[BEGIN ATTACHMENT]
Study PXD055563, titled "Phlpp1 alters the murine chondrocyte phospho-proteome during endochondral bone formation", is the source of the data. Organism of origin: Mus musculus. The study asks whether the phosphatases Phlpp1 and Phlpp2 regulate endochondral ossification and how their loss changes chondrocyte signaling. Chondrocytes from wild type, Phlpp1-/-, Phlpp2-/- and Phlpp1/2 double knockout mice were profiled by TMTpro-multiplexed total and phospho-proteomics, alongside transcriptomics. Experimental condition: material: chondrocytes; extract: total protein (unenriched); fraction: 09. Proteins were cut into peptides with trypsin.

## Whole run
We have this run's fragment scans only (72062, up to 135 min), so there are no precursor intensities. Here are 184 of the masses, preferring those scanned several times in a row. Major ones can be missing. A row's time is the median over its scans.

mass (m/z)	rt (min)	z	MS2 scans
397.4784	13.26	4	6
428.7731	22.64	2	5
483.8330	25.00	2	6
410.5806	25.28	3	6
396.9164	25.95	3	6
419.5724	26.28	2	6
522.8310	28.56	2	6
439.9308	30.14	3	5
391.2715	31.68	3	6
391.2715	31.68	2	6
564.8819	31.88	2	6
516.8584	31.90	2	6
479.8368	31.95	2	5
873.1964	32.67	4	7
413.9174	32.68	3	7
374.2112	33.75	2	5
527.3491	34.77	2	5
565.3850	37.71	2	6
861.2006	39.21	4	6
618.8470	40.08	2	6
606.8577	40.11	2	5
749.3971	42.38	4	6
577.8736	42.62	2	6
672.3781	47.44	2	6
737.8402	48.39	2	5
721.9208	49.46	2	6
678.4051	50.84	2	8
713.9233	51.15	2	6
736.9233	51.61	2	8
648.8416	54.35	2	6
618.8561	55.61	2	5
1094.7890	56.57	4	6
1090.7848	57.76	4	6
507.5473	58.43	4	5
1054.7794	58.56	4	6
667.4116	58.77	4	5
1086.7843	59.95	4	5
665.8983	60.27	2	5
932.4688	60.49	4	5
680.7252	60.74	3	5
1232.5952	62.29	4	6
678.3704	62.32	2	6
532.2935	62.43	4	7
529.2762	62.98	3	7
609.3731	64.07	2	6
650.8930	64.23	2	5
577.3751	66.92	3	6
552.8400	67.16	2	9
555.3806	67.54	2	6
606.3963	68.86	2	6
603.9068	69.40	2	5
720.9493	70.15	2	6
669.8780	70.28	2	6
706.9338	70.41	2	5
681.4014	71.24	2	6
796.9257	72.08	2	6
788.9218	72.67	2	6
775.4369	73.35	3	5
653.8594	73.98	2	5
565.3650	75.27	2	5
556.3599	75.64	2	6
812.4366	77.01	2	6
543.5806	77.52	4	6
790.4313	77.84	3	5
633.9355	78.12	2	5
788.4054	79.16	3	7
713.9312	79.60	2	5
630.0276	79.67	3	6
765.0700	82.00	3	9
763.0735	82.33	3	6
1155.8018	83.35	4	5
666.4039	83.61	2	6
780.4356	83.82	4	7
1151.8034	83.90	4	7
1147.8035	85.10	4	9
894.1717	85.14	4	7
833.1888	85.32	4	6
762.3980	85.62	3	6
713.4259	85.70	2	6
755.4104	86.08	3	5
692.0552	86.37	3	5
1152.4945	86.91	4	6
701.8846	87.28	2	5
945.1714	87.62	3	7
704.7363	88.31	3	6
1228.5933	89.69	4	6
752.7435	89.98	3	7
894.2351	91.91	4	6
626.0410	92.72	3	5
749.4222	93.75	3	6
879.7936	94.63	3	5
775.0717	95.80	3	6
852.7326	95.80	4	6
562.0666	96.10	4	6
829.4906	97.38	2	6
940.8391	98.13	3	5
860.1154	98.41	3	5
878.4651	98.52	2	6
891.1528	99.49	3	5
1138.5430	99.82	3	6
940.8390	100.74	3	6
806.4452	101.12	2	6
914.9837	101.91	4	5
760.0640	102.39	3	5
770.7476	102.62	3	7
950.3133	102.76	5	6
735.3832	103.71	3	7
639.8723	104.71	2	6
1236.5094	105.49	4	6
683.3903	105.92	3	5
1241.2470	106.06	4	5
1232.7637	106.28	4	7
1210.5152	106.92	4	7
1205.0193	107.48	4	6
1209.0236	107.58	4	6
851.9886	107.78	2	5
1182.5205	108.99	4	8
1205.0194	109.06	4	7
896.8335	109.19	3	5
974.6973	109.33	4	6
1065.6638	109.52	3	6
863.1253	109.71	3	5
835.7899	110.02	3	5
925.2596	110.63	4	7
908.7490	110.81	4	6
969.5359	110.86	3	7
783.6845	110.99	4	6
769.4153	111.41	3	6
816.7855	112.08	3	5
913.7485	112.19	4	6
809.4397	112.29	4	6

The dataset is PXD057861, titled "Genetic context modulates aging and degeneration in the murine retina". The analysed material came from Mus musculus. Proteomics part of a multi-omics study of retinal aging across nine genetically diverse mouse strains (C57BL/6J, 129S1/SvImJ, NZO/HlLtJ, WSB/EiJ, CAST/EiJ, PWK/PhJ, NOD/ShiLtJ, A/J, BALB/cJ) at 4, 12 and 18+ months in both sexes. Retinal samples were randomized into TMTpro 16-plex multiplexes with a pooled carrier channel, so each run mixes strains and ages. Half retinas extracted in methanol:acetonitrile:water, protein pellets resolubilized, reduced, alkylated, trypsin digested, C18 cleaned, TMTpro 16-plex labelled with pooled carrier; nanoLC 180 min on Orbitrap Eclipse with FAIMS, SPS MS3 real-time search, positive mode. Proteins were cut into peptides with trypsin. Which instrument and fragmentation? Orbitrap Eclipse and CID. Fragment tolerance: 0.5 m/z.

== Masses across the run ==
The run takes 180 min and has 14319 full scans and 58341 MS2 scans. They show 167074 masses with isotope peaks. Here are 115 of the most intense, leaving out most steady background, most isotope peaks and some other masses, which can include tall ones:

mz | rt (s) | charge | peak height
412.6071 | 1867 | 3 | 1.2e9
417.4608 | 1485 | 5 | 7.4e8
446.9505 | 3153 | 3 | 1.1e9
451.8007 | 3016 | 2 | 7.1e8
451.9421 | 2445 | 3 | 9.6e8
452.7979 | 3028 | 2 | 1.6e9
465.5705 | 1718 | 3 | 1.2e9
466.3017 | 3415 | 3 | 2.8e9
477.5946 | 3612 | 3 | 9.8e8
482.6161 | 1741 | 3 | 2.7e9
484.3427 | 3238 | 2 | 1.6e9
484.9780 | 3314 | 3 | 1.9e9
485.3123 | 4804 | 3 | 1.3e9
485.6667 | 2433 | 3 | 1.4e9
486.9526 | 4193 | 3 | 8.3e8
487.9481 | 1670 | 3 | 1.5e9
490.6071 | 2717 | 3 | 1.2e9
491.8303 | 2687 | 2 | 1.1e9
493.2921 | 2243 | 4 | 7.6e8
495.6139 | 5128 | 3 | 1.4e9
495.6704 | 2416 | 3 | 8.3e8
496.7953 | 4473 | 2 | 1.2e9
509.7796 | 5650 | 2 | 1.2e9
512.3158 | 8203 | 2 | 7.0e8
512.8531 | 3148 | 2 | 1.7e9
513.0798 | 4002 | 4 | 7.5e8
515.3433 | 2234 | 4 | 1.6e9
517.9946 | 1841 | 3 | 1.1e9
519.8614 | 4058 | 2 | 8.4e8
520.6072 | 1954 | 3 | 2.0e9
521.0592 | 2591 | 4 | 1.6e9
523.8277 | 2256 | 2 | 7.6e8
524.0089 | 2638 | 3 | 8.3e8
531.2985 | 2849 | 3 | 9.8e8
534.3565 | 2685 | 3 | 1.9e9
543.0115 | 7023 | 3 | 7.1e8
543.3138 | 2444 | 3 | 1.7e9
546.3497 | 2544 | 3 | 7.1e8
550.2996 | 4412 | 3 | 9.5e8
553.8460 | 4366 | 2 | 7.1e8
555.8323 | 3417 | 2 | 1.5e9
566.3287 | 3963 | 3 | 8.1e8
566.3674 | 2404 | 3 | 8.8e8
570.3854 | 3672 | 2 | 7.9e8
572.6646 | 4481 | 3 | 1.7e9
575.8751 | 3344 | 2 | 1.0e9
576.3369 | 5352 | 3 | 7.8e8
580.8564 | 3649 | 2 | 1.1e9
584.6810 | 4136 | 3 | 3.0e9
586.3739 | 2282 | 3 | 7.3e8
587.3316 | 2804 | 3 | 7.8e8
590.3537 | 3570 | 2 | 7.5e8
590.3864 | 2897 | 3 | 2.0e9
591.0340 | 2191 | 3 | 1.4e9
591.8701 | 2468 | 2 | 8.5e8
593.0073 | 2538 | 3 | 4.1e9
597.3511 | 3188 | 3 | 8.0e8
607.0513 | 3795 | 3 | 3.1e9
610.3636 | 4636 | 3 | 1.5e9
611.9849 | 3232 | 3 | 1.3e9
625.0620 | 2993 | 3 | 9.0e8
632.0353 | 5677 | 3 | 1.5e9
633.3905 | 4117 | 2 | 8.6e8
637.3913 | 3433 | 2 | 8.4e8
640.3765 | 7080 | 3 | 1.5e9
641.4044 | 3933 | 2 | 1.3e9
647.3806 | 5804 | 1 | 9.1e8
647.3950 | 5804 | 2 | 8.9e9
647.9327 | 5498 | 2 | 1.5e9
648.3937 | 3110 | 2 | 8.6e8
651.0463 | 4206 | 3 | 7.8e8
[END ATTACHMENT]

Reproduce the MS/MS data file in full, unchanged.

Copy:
Study PXD055563, titled "Phlpp1 alters the murine chondrocyte phospho-proteome during endochondral bone formation", is the source of the data. Organism of origin: Mus musculus. The study asks whether the phosphatases Phlpp1 and Phlpp2 regulate endochondral ossification and how their loss changes chondrocyte signaling. Chondrocytes from wild type, Phlpp1-/-, Phlpp2-/- and Phlpp1/2 double knockout mice were profiled by TMTpro-multiplexed total and phospho-proteomics, alongside transcriptomics. Experimental condition: material: chondrocytes; extract: total protein (unenriched); fraction: 09. Proteins were cut into peptides with trypsin.

## Whole run
We have this run's fragment scans only (72062, up to 135 min), so there are no precursor intensities. Here are 184 of the masses, preferring those scanned several times in a row. Major ones can be missing. A row's time is the median over its scans.

mass (m/z)	rt (min)	z	MS2 scans
397.4784	13.26	4	6
428.7731	22.64	2	5
483.8330	25.00	2	6
410.5806	25.28	3	6
396.9164	25.95	3	6
419.5724	26.28	2	6
522.8310	28.56	2	6
439.9308	30.14	3	5
391.2715	31.68	3	6
391.2715	31.68	2	6
564.8819	31.88	2	6
516.8584	31.90	2	6
479.8368	31.95	2	5
873.1964	32.67	4	7
413.9174	32.68	3	7
374.2112	33.75	2	5
527.3491	34.77	2	5
565.3850	37.71	2	6
861.2006	39.21	4	6
618.8470	40.08	2	6
606.8577	40.11	2	5
749.3971	42.38	4	6
577.8736	42.62	2	6
672.3781	47.44	2	6
737.8402	48.39	2	5
721.9208	49.46	2	6
678.4051	50.84	2	8
713.9233	51.15	2	6
736.9233	51.61	2	8
648.8416	54.35	2	6
618.8561	55.61	2	5
1094.7890	56.57	4	6
1090.7848	57.76	4	6
507.5473	58.43	4	5
1054.7794	58.56	4	6
667.4116	58.77	4	5
1086.7843	59.95	4	5
665.8983	60.27	2	5
932.4688	60.49	4	5
680.7252	60.74	3	5
1232.5952	62.29	4	6
678.3704	62.32	2	6
532.2935	62.43	4	7
529.2762	62.98	3	7
609.3731	64.07	2	6
650.8930	64.23	2	5
577.3751	66.92	3	6
552.8400	67.16	2	9
555.3806	67.54	2	6
606.3963	68.86	2	6
603.9068	69.40	2	5
720.9493	70.15	2	6
669.8780	70.28	2	6
706.9338	70.41	2	5
681.4014	71.24	2	6
796.9257	72.08	2	6
788.9218	72.67	2	6
775.4369	73.35	3	5
653.8594	73.98	2	5
565.3650	75.27	2	5
556.3599	75.64	2	6
812.4366	77.01	2	6
543.5806	77.52	4	6
790.4313	77.84	3	5
633.9355	78.12	2	5
788.4054	79.16	3	7
713.9312	79.60	2	5
630.0276	79.67	3	6
765.0700	82.00	3	9
763.0735	82.33	3	6
1155.8018	83.35	4	5
666.4039	83.61	2	6
780.4356	83.82	4	7
1151.8034	83.90	4	7
1147.8035	85.10	4	9
894.1717	85.14	4	7
833.1888	85.32	4	6
762.3980	85.62	3	6
713.4259	85.70	2	6
755.4104	86.08	3	5
692.0552	86.37	3	5
1152.4945	86.91	4	6
701.8846	87.28	2	5
945.1714	87.62	3	7
704.7363	88.31	3	6
1228.5933	89.69	4	6
752.7435	89.98	3	7
894.2351	91.91	4	6
626.0410	92.72	3	5
749.4222	93.75	3	6
879.7936	94.63	3	5
775.0717	95.80	3	6
852.7326	95.80	4	6
562.0666	96.10	4	6
829.4906	97.38	2	6
940.8391	98.13	3	5
860.1154	98.41	3	5
878.4651	98.52	2	6
891.1528	99.49	3	5
1138.5430	99.82	3	6
940.8390	100.74	3	6
806.4452	101.12	2	6
914.9837	101.91	4	5
760.0640	102.39	3	5
770.7476	102.62	3	7
950.3133	102.76	5	6
735.3832	103.71	3	7
639.8723	104.71	2	6
1236.5094	105.49	4	6
683.3903	105.92	3	5
1241.2470	106.06	4	5
1232.7637	106.28	4	7
1210.5152	106.92	4	7
1205.0193	107.48	4	6
1209.0236	107.58	4	6
851.9886	107.78	2	5
1182.5205	108.99	4	8
1205.0194	109.06	4	7
896.8335	109.19	3	5
974.6973	109.33	4	6
1065.6638	109.52	3	6
863.1253	109.71	3	5
835.7899	110.02	3	5
925.2596	110.63	4	7
908.7490	110.81	4	6
969.5359	110.86	3	7
783.6845	110.99	4	6
769.4153	111.41	3	6
816.7855	112.08	3	5
913.7485	112.19	4	6
809.4397	112.29	4	6

The dataset is PXD057861, titled "Genetic context modulates aging and degeneration in the murine retina". The analysed material came from Mus musculus. Proteomics part of a multi-omics study of retinal aging across nine genetically diverse mouse strains (C57BL/6J, 129S1/SvImJ, NZO/HlLtJ, WSB/EiJ, CAST/EiJ, PWK/PhJ, NOD/ShiLtJ, A/J, BALB/cJ) at 4, 12 and 18+ months in both sexes. Retinal samples were randomized into TMTpro 16-plex multiplexes with a pooled carrier channel, so each run mixes strains and ages. Half retinas extracted in methanol:acetonitrile:water, protein pellets resolubilized, reduced, alkylated, trypsin digested, C18 cleaned, TMTpro 16-plex labelled with pooled carrier; nanoLC 180 min on Orbitrap Eclipse with FAIMS, SPS MS3 real-time search, positive mode. Proteins were cut into peptides with trypsin. Which instrument and fragmentation? Orbitrap Eclipse and CID. Fragment tolerance: 0.5 m/z.

== Masses across the run ==
The run takes 180 min and has 14319 full scans and 58341 MS2 scans. They show 167074 masses with isotope peaks. Here are 115 of the most intense, leaving out most steady background, most isotope peaks and some other masses, which can include tall ones:

mz | rt (s) | charge | peak height
412.6071 | 1867 | 3 | 1.2e9
417.4608 | 1485 | 5 | 7.4e8
446.9505 | 3153 | 3 | 1.1e9
451.8007 | 3016 | 2 | 7.1e8
451.9421 | 2445 | 3 | 9.6e8
452.7979 | 3028 | 2 | 1.6e9
465.5705 | 1718 | 3 | 1.2e9
466.3017 | 3415 | 3 | 2.8e9
477.5946 | 3612 | 3 | 9.8e8
482.6161 | 1741 | 3 | 2.7e9
484.3427 | 3238 | 2 | 1.6e9
484.9780 | 3314 | 3 | 1.9e9
485.3123 | 4804 | 3 | 1.3e9
485.6667 | 2433 | 3 | 1.4e9
486.9526 | 4193 | 3 | 8.3e8
487.9481 | 1670 | 3 | 1.5e9
490.6071 | 2717 | 3 | 1.2e9
491.8303 | 2687 | 2 | 1.1e9
493.2921 | 2243 | 4 | 7.6e8
495.6139 | 5128 | 3 | 1.4e9
495.6704 | 2416 | 3 | 8.3e8
496.7953 | 4473 | 2 | 1.2e9
509.7796 | 5650 | 2 | 1.2e9
512.3158 | 8203 | 2 | 7.0e8
512.8531 | 3148 | 2 | 1.7e9
513.0798 | 4002 | 4 | 7.5e8
515.3433 | 2234 | 4 | 1.6e9
517.9946 | 1841 | 3 | 1.1e9
519.8614 | 4058 | 2 | 8.4e8
520.6072 | 1954 | 3 | 2.0e9
521.0592 | 2591 | 4 | 1.6e9
523.8277 | 2256 | 2 | 7.6e8
524.0089 | 2638 | 3 | 8.3e8
531.2985 | 2849 | 3 | 9.8e8
534.3565 | 2685 | 3 | 1.9e9
543.0115 | 7023 | 3 | 7.1e8
543.3138 | 2444 | 3 | 1.7e9
546.3497 | 2544 | 3 | 7.1e8
550.2996 | 4412 | 3 | 9.5e8
553.8460 | 4366 | 2 | 7.1e8
555.8323 | 3417 | 2 | 1.5e9
566.3287 | 3963 | 3 | 8.1e8
566.3674 | 2404 | 3 | 8.8e8
570.3854 | 3672 | 2 | 7.9e8
572.6646 | 4481 | 3 | 1.7e9
575.8751 | 3344 | 2 | 1.0e9
576.3369 | 5352 | 3 | 7.8e8
580.8564 | 3649 | 2 | 1.1e9
584.6810 | 4136 | 3 | 3.0e9
586.3739 | 2282 | 3 | 7.3e8
587.3316 | 2804 | 3 | 7.8e8
590.3537 | 3570 | 2 | 7.5e8
590.3864 | 2897 | 3 | 2.0e9
591.0340 | 2191 | 3 | 1.4e9
591.8701 | 2468 | 2 | 8.5e8
593.0073 | 2538 | 3 | 4.1e9
597.3511 | 3188 | 3 | 8.0e8
607.0513 | 3795 | 3 | 3.1e9
610.3636 | 4636 | 3 | 1.5e9
611.9849 | 3232 | 3 | 1.3e9
625.0620 | 2993 | 3 | 9.0e8
632.0353 | 5677 | 3 | 1.5e9
633.3905 | 4117 | 2 | 8.6e8
637.3913 | 3433 | 2 | 8.4e8
640.3765 | 7080 | 3 | 1.5e9
641.4044 | 3933 | 2 | 1.3e9
647.3806 | 5804 | 1 | 9.1e8
647.3950 | 5804 | 2 | 8.9e9
647.9327 | 5498 | 2 | 1.5e9
648.3937 | 3110 | 2 | 8.6e8
651.0463 | 4206 | 3 | 7.8e8